“My two favorite exercises to do using sliders are reverse lunges and plank mountain climbers. For the reverse lunge, place the slider under the ball of the foot that will be moving backwards. For your plank mountain climbers, put a slider under the ball of each foot.”

Bonus: Your core is guaranteed to get stronger with every exercise you’re doing with sliders.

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pull up bar

Pull-Up Bar

If you’re able to do pull-ups, consider investing in an at-home pull-up bar that fits in a door frame.

“Aside from being able to work on pull-ups, which are arguably one of the most valuable back and grip strength builders, this tool also adds a whole new realm of leg raise movements that aren’t as easy to do with just the body,” Franklin says. “It requires little space and is usually a small upfront financial investment.”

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Take your flow from the gym floor to your living room by purchasing a kettlebell or two, or even a set of them.

“You get the most out of a workout doing compound exercises that allow you to work multiple body parts and muscle groups, and kettlebells allow you to do that with added resistance,” Van Voorhis says. “They’re especially effective when performing certain dynamic exercises as well as flowing from one dynamic exercise to the next, which weights like dumbbells aren’t designed to do.”

The main exercise movement is the kettlebell swing, which is generally used to flow from one exercise to the next. You can also try several variations of the farmer’s walk.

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bosu balance ball exercise

BOSU Balance Trainer

Perform mountain climbers, push-ups or pistol squats using a BOSU Balance Trainer. This versatile tool is shaped like half of a Swiss ball — rounded and soft on one side, and flat and hard on the other.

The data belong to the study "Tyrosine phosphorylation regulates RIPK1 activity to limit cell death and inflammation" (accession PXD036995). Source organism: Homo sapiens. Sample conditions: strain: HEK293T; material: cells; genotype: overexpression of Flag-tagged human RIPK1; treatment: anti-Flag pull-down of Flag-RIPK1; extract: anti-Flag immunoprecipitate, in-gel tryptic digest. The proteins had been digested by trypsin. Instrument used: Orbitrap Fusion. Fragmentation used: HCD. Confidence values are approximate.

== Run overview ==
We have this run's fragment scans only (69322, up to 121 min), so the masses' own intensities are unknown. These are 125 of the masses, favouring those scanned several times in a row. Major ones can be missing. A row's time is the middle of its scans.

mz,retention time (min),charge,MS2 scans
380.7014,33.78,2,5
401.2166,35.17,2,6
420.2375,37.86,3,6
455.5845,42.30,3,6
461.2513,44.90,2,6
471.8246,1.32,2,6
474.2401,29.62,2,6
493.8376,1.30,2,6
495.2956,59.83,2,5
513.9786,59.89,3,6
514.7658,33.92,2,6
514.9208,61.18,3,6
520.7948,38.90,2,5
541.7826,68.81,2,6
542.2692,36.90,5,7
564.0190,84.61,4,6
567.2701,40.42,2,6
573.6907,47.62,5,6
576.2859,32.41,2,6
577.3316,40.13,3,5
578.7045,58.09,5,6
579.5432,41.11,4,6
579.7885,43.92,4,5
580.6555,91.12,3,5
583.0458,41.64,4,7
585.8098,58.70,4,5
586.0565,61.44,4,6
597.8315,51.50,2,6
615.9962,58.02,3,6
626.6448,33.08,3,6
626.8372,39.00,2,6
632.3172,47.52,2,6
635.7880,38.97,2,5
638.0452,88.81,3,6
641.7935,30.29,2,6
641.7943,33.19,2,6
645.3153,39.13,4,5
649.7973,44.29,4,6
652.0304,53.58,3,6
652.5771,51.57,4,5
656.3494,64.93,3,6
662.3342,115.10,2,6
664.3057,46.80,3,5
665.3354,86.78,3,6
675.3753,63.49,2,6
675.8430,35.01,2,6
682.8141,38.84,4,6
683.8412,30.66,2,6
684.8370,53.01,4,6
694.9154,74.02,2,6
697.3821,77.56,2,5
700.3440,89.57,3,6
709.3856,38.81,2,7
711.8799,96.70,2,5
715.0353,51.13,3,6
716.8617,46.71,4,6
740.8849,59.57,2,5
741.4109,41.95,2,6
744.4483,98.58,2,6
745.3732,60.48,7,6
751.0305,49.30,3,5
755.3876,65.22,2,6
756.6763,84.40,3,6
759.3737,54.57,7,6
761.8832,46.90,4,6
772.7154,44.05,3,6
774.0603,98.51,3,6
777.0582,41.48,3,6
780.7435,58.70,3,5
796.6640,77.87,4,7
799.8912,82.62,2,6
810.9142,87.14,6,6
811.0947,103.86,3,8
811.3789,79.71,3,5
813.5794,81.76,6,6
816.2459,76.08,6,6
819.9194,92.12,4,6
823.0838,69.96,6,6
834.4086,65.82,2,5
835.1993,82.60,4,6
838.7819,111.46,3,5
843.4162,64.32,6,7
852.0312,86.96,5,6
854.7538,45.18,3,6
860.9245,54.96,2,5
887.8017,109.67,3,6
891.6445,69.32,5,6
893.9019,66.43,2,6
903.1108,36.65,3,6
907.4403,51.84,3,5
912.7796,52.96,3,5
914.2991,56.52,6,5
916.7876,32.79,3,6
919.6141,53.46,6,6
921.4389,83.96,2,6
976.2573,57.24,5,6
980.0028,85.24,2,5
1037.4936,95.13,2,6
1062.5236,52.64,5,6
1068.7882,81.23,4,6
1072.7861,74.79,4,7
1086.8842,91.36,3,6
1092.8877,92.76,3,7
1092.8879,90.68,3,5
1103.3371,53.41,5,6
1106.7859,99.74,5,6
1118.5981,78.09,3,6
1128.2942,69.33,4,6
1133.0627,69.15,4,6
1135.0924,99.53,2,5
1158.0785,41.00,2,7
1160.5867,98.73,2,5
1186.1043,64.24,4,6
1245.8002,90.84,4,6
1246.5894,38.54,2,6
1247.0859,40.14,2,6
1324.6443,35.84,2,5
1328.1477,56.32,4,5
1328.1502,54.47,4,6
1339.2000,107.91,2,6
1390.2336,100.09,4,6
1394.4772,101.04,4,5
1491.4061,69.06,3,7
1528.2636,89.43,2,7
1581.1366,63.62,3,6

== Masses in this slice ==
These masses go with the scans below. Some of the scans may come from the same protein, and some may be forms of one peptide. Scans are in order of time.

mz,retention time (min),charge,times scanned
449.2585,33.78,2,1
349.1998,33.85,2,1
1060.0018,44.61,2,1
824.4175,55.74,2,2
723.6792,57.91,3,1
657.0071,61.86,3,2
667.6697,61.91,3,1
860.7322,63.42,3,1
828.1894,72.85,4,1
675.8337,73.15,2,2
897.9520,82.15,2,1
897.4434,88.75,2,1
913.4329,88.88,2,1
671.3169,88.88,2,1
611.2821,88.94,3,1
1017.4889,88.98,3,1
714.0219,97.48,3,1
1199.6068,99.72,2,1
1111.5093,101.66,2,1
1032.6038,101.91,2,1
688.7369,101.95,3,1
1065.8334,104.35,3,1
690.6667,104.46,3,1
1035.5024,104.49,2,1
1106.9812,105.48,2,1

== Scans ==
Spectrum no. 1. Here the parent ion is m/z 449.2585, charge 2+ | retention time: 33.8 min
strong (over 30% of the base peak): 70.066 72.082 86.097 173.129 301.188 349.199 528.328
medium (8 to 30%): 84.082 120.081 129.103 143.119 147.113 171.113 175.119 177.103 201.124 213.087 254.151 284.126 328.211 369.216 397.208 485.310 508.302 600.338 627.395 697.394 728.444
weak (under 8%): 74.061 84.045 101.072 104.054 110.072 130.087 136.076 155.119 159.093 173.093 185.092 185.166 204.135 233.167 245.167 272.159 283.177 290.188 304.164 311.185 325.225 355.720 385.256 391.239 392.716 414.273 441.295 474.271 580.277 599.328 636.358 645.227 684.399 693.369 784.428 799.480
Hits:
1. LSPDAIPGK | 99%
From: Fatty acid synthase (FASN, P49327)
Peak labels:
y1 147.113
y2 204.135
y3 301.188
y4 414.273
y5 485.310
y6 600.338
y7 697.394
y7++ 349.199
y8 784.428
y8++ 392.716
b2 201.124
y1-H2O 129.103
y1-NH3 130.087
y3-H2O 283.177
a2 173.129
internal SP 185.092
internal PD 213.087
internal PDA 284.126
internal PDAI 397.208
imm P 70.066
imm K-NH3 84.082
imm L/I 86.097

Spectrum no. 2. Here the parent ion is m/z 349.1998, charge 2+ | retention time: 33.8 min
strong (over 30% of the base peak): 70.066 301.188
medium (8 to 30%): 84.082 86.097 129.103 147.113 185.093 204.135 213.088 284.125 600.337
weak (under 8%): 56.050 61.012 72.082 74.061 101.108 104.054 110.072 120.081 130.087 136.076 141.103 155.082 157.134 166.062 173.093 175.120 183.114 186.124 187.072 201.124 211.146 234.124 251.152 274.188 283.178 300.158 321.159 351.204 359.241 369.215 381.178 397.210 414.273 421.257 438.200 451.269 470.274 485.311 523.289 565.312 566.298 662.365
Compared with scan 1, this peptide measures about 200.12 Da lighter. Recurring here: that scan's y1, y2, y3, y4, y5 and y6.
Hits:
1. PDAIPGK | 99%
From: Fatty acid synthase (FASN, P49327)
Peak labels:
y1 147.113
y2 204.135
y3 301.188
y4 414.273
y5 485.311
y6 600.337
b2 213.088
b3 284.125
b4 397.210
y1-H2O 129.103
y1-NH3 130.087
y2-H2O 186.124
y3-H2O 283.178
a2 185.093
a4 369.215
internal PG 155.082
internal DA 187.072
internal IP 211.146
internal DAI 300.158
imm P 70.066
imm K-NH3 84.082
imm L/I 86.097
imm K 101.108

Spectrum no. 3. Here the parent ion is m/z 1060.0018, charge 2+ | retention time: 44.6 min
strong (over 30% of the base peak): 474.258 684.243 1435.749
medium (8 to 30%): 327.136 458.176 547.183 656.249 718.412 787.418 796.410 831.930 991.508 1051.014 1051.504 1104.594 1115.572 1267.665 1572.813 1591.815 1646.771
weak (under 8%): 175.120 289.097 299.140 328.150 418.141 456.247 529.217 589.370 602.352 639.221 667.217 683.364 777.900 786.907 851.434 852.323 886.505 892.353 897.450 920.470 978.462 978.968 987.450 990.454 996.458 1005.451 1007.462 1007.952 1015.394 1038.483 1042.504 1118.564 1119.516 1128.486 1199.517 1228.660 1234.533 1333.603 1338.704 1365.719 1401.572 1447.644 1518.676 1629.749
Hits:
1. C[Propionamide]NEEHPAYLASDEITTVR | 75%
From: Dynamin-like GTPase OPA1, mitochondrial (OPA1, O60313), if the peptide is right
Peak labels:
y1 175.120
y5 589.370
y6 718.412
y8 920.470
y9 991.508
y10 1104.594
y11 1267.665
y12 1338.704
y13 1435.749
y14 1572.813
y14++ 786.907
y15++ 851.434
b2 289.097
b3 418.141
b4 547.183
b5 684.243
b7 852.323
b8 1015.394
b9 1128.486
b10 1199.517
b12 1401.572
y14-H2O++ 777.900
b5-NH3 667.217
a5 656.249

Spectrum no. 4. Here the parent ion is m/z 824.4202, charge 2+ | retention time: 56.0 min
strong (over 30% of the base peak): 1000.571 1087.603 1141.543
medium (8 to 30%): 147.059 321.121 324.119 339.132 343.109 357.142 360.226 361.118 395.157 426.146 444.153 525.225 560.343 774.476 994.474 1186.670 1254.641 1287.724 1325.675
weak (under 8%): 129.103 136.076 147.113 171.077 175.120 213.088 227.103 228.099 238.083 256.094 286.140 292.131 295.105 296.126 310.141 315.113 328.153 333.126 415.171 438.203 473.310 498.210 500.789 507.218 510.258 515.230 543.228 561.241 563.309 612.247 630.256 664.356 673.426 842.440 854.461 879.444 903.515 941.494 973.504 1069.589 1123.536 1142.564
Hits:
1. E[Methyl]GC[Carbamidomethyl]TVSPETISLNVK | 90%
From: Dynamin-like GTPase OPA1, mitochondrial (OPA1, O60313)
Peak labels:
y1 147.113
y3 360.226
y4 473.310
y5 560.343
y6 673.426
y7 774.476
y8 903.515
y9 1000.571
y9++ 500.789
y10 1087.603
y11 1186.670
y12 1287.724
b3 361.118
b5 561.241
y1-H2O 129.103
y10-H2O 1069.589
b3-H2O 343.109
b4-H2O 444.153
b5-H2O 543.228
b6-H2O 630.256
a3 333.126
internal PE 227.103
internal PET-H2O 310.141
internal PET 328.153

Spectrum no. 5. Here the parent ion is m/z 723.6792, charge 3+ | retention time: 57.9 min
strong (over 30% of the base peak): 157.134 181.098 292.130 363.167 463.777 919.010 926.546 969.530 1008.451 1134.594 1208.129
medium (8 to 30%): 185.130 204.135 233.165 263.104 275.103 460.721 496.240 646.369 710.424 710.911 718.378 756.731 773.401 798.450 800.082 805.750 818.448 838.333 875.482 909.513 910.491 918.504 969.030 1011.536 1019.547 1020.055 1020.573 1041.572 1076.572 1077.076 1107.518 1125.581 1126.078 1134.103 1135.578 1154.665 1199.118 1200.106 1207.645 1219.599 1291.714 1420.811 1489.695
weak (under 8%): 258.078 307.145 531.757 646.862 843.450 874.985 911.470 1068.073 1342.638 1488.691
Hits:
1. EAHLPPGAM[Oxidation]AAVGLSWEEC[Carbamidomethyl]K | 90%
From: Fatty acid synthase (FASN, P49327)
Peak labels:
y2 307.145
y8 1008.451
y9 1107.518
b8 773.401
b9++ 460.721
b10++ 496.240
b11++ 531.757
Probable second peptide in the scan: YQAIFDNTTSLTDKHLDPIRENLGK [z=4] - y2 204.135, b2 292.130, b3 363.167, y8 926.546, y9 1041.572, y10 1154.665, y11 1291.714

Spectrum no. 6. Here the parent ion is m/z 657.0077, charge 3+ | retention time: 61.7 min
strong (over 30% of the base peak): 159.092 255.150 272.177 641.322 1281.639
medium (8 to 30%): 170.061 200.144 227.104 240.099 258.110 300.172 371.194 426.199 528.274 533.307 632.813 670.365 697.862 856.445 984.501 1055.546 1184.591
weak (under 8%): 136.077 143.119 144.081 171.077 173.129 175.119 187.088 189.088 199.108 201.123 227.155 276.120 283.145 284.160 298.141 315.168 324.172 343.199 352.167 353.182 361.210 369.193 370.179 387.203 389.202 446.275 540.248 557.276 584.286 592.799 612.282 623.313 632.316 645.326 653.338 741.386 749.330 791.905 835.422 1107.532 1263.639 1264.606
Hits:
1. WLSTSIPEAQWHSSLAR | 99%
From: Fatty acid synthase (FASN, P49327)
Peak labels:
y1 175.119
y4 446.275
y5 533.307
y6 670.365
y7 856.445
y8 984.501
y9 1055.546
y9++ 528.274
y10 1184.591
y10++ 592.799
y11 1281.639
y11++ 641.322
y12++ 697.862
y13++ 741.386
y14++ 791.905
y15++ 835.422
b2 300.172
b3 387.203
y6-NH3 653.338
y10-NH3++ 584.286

“Whether you’re doing cardio or strength exercises, you’re guaranteed to get an extra core burn with a BOSU ball as it brings an added element of stability to every move,” says Grooms. “It doubles the bang for your buck as you’re able to utilize the tool on both the flat and round sides for different challenges.”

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resistance bands for exercise at home

Resistance bands

Van Voorhis says if she could pick only one kind of equipment for home use, it would be resistance bands. “You can use them for stretching, you can use them for strength moves, and you can vary the resistance depending on how you use the band — all with only one piece of equipment,” she says.

She recommends looping the bands once for exercises like lunges paired with bicep curls, upright rows or delt raises; looped twice for high knees holding the band overhead; looped three times for standing squat jumps with the band above the knees, or plank jacks with the band below the calves.

You can also loop the band around an anchor to perform lat pulldowns, shoulder extensions and rotations or tricep extensions. For pull-ups, use it for extra support by wrapping it around the bar and resting your foot in it.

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ab wheel at home exercise equipment

Ab wheel

Tired of crunch variations? Flip over and strengthen your core with this rolling piece of equipment.

“The ab wheel is a great way to help strengthen and develop the outer and inner abdominal wall, and if used correctly, it can help fire up the lats and triceps,” says Franklin. “My personal favorite trait of the ab roll out wheel is its size. It’s small, which makes it portable, so it can easily fit in most gym bags or suitcases if you ever want to take it with you.”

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The Healthy
Originally Published on The Healthy

Amy Schlinger
Amy Schlinger is a skilled reporter, writer, and editor who regularly interviews world-renowned doctors and medical professionals, elite trainers, nutrition experts, professional athletes, and celebrities. She has 11 years of experience covering health, fitness, wellness, nutrition, and lifestyle topics. She has held staff positions at Shape Magazine, DailyBurn, Self Magazine, and PopSugar. Her work has appeared in Men’s Health, The New York Post, Women’s Health, Glamour, Cosmopolitan, Health Magazine, Outside Magazine, Livestrong, Map My Fitness, MSN, Runner’s World, Bicycling Magazine, and more. She has been featured in DailyBurn’s Live to Fail workout video series (five total), is a National Academy of Sports Medicine Certified Personal Trainer (NASM-CPT), and is certified in Kettlebell Training. Amy is extremely passionate about healthy living, and can often be found researching and testing out new wellness trends and fitness programs or strength training at the gym. She has run six half marathons, completed one triathlon, biked two century rides, finished two Tough Mudder races, and four Spartan races, including a beast at the Spartan World Championships at Squaw Mountain in North Lake Tahoe.